The War of the Worlds by H.G. Wells is credited as one of the most influential science fiction books ever written, having introduced ideas like super-advanced aliens coming to Earth and said aliens hating the shit out of us and trying to wipe us out. Even though it was published as a novel all the way back in 1898, it's seen as the blueprint for every alien invasion blockbuster released more than a century later. This article isn't about that book.
In the same year, a writer named Garrett P. Serviss crapped out an unauthorized sequel to Wells' book called Edison's Conquest of Mars, in which famed inventor Thomas Edison turns the tables on the aliens from The War of the Worlds by flying to Mars and killing all of them with his revenge boner -- it's the Victorian-era equivalent of shameless straight-to-DVD crapfests like Transmorphers and Titanic II.
Oh, you thought we were joking about the boner part?
Also, it was one of the most revolutionary sci-fi novels ever written.
That's right -- many fundamental elements of science fiction as we know it can be tracked back to this cheap knockoff, not the classic it was ripping off. Like ...
6The First Mention of Ray Guns and Handheld Disintegrators
You can't have a science fiction story without a ray gun of some sort, from Han Solo's Greedo-murdering blaster in Star Wars to Marvin the Martian's beak-displacing gun in the Looney Tunes cartoons. In Star Trek, the phasers (which apparently do everything from stunning people to disintegrating them) are the most used gun in the universe after Captain Kirk's dong.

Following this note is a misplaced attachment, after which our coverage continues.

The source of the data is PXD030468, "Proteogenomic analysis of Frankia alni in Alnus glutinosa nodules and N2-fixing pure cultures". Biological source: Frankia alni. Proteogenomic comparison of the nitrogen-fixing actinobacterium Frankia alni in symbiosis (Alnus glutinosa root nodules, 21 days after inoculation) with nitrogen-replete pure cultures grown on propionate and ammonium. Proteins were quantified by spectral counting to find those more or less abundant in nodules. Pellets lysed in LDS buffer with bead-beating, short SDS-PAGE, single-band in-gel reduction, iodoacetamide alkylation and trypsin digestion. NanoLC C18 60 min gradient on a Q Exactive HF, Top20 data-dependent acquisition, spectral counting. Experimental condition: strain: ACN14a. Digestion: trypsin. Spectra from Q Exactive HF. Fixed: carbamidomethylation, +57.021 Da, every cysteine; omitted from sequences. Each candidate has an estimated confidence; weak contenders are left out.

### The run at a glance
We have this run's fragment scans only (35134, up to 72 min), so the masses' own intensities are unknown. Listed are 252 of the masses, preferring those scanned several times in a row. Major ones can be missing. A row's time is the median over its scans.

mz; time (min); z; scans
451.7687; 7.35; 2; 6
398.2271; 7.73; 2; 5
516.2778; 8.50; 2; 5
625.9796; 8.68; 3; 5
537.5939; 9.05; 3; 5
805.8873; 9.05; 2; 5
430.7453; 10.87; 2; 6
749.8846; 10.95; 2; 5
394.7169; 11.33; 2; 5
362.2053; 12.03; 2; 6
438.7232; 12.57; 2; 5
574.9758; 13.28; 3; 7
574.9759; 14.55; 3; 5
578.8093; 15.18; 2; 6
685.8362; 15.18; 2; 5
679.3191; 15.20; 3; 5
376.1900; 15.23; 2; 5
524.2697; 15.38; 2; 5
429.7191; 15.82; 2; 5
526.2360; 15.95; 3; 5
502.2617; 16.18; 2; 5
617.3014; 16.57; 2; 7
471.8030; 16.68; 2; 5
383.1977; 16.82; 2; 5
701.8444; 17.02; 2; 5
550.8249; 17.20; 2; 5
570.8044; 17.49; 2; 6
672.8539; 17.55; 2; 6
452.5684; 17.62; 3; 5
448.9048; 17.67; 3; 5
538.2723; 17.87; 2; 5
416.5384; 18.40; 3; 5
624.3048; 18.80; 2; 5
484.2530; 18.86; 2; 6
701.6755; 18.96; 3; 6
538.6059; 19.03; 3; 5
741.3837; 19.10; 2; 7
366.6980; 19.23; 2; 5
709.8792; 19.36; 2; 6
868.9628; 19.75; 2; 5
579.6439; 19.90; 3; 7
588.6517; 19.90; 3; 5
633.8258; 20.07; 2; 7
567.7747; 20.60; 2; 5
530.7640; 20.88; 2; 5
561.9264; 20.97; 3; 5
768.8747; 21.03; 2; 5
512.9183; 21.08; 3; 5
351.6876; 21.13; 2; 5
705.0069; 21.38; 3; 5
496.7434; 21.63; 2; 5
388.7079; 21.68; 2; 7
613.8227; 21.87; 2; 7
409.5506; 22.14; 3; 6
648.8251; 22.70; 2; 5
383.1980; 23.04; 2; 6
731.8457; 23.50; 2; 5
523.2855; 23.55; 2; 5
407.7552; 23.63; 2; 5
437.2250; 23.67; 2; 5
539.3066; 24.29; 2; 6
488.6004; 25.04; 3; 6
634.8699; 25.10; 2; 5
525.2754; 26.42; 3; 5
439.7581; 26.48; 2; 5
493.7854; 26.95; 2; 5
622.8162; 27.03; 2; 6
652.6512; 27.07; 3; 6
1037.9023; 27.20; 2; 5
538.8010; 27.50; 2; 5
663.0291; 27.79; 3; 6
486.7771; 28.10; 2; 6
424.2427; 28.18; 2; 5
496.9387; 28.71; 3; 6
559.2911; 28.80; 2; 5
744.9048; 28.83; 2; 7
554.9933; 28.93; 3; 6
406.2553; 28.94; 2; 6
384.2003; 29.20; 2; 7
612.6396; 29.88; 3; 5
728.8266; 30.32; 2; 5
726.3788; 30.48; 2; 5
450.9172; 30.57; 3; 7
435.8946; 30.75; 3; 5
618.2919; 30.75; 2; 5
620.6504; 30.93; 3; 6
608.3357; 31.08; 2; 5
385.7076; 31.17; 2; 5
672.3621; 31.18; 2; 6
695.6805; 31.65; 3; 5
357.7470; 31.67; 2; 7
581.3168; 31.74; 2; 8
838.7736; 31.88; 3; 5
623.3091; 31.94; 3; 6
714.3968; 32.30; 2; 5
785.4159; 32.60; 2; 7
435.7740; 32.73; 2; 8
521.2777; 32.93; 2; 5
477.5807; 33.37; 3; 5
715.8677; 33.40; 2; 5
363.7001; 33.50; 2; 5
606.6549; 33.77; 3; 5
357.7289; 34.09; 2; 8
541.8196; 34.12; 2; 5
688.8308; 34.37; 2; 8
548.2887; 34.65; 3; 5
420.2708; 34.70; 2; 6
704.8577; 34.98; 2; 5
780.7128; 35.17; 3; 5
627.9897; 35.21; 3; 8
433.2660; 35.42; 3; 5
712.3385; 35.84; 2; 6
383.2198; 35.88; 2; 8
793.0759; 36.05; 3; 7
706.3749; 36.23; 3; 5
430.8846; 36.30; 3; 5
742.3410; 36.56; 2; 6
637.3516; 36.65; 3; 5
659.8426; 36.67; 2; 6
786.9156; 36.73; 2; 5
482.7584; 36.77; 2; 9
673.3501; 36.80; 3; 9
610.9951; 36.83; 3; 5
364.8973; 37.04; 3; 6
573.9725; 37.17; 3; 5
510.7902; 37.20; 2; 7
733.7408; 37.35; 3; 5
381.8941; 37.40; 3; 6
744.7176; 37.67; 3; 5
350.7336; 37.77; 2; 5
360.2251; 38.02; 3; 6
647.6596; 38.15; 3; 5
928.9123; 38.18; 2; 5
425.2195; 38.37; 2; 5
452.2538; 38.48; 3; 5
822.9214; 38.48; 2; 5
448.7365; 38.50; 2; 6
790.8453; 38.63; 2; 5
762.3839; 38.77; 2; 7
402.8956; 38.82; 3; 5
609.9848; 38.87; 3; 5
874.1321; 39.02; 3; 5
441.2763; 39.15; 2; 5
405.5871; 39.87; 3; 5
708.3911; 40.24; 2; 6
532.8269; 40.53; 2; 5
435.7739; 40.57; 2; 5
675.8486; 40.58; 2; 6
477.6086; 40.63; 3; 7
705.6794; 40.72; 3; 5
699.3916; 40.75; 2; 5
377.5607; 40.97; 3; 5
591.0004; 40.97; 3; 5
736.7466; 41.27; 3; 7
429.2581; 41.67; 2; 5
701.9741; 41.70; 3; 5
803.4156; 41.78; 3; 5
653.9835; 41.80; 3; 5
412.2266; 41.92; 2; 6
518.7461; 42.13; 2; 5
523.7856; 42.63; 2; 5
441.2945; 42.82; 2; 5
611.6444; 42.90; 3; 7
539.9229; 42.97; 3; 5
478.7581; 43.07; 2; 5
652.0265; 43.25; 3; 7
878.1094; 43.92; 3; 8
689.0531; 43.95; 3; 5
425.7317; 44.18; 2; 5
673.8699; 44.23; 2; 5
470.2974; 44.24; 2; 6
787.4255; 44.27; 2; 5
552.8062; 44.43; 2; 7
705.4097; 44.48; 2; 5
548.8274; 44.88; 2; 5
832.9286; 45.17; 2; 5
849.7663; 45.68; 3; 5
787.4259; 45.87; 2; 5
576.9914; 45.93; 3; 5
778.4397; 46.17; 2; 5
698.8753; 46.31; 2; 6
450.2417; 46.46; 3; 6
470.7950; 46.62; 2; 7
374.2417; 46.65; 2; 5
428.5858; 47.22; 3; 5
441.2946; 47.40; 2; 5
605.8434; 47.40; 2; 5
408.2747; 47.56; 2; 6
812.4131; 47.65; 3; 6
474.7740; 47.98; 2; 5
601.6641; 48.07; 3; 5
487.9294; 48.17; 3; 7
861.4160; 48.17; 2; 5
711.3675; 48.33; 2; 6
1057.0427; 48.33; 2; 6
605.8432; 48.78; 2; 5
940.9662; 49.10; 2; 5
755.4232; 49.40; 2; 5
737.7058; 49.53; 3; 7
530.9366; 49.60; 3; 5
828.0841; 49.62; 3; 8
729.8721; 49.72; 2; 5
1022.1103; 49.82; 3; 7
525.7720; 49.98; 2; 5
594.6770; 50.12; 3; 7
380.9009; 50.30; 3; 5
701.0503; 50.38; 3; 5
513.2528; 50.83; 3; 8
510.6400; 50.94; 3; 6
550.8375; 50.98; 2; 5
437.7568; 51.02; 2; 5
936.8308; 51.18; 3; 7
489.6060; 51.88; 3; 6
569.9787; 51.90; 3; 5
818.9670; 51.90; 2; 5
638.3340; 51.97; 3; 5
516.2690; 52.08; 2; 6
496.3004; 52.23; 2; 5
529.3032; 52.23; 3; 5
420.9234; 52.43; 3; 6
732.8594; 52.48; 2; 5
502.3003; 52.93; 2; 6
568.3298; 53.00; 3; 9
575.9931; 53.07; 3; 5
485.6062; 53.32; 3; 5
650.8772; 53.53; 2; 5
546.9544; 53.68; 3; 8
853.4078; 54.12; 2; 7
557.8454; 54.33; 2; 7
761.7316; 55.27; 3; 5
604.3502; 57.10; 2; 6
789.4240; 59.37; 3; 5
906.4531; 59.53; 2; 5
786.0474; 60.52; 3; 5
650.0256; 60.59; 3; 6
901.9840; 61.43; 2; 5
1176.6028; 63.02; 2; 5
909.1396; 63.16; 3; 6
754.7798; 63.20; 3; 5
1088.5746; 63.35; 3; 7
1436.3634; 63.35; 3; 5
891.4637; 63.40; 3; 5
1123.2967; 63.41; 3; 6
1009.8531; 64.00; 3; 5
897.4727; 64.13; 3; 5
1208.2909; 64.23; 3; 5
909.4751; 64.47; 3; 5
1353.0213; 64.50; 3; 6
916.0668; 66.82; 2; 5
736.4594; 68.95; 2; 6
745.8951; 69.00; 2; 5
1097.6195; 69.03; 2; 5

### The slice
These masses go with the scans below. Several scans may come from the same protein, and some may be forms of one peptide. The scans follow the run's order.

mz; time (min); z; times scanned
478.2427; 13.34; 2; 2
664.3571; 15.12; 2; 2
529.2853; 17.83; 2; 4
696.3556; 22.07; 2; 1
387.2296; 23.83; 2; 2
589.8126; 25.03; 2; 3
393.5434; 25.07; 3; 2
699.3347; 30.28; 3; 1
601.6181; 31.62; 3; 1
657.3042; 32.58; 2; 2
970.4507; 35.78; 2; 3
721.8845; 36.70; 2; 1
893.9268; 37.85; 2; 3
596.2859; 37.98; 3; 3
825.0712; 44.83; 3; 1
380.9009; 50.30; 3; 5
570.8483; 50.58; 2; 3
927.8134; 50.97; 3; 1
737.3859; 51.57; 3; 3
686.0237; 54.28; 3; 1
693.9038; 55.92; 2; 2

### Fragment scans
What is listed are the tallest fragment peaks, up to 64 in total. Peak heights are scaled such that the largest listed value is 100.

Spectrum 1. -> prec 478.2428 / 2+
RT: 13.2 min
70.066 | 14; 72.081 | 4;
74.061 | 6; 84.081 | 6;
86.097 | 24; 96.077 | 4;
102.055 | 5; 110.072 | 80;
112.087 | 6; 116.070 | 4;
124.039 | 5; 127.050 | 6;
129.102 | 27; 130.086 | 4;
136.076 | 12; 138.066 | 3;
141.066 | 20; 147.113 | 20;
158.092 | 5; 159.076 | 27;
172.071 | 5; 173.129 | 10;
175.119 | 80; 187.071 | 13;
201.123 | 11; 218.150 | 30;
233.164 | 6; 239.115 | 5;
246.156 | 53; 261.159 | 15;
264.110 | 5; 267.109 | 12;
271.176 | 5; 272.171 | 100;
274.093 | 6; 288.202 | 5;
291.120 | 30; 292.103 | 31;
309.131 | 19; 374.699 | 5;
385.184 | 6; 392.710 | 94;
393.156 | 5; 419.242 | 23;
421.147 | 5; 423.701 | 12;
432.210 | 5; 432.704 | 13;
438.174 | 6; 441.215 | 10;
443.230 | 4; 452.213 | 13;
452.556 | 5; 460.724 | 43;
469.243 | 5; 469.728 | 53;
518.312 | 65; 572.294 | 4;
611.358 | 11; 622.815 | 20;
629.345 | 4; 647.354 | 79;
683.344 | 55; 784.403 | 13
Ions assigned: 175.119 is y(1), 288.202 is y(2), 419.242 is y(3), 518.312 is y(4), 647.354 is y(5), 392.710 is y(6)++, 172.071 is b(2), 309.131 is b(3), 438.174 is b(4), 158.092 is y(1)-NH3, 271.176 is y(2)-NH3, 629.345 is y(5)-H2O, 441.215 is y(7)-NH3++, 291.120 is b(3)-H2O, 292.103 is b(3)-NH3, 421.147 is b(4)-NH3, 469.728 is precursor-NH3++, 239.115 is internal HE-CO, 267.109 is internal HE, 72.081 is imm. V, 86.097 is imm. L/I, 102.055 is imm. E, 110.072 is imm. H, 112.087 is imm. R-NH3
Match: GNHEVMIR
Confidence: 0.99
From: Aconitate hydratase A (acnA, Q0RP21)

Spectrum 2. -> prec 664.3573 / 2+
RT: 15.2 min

Surely such an idea must have originated in an era where, at the very least, revolvers were no longer considered cutting-edge technology, right? Wrong: Back in 1898, Edison's Conquest of Mars described the Martians as carrying "hand engines, capable of launching bolts of death of the same character as those which emanated from the knobs of their larger machines." So, rather than coming up with new weapons, Serviss had simply taken the giant mounted heat cannons used by the aliens in The War of the Worlds and made them smaller, accidentally inventing one of the most classic staples of science fiction.
"Making a whole new weapon sounds hard, I'll just revolutionize the genre instead."
In Edison's Conquest, the effect of these rays can reduce the humans to "heaps of cinder" -- but what about flat-out disintegration? This book has that, too ... on the human side. Early on, Edison invents a little portable device with the power to break molecular structures and disperse the atoms of any given object, leaving only an existentially haunting mist behind. The characters even refer to it as a "disintegrator," despite the device being described as something resembling a pocket mirror.
"Hey, does it say 'Patented by Nikola Tesla' on the side?"
Before leaving for Mars, Edison demonstrates the weapon by aiming it at a crow and disintegrating its feathers while leaving the bird unharmed. He of course then kills the bird anyway because, as we never get tired of mentioning, Edison was kind of a dick.
"Hahaha, fuck you, bird. Hahahahaha."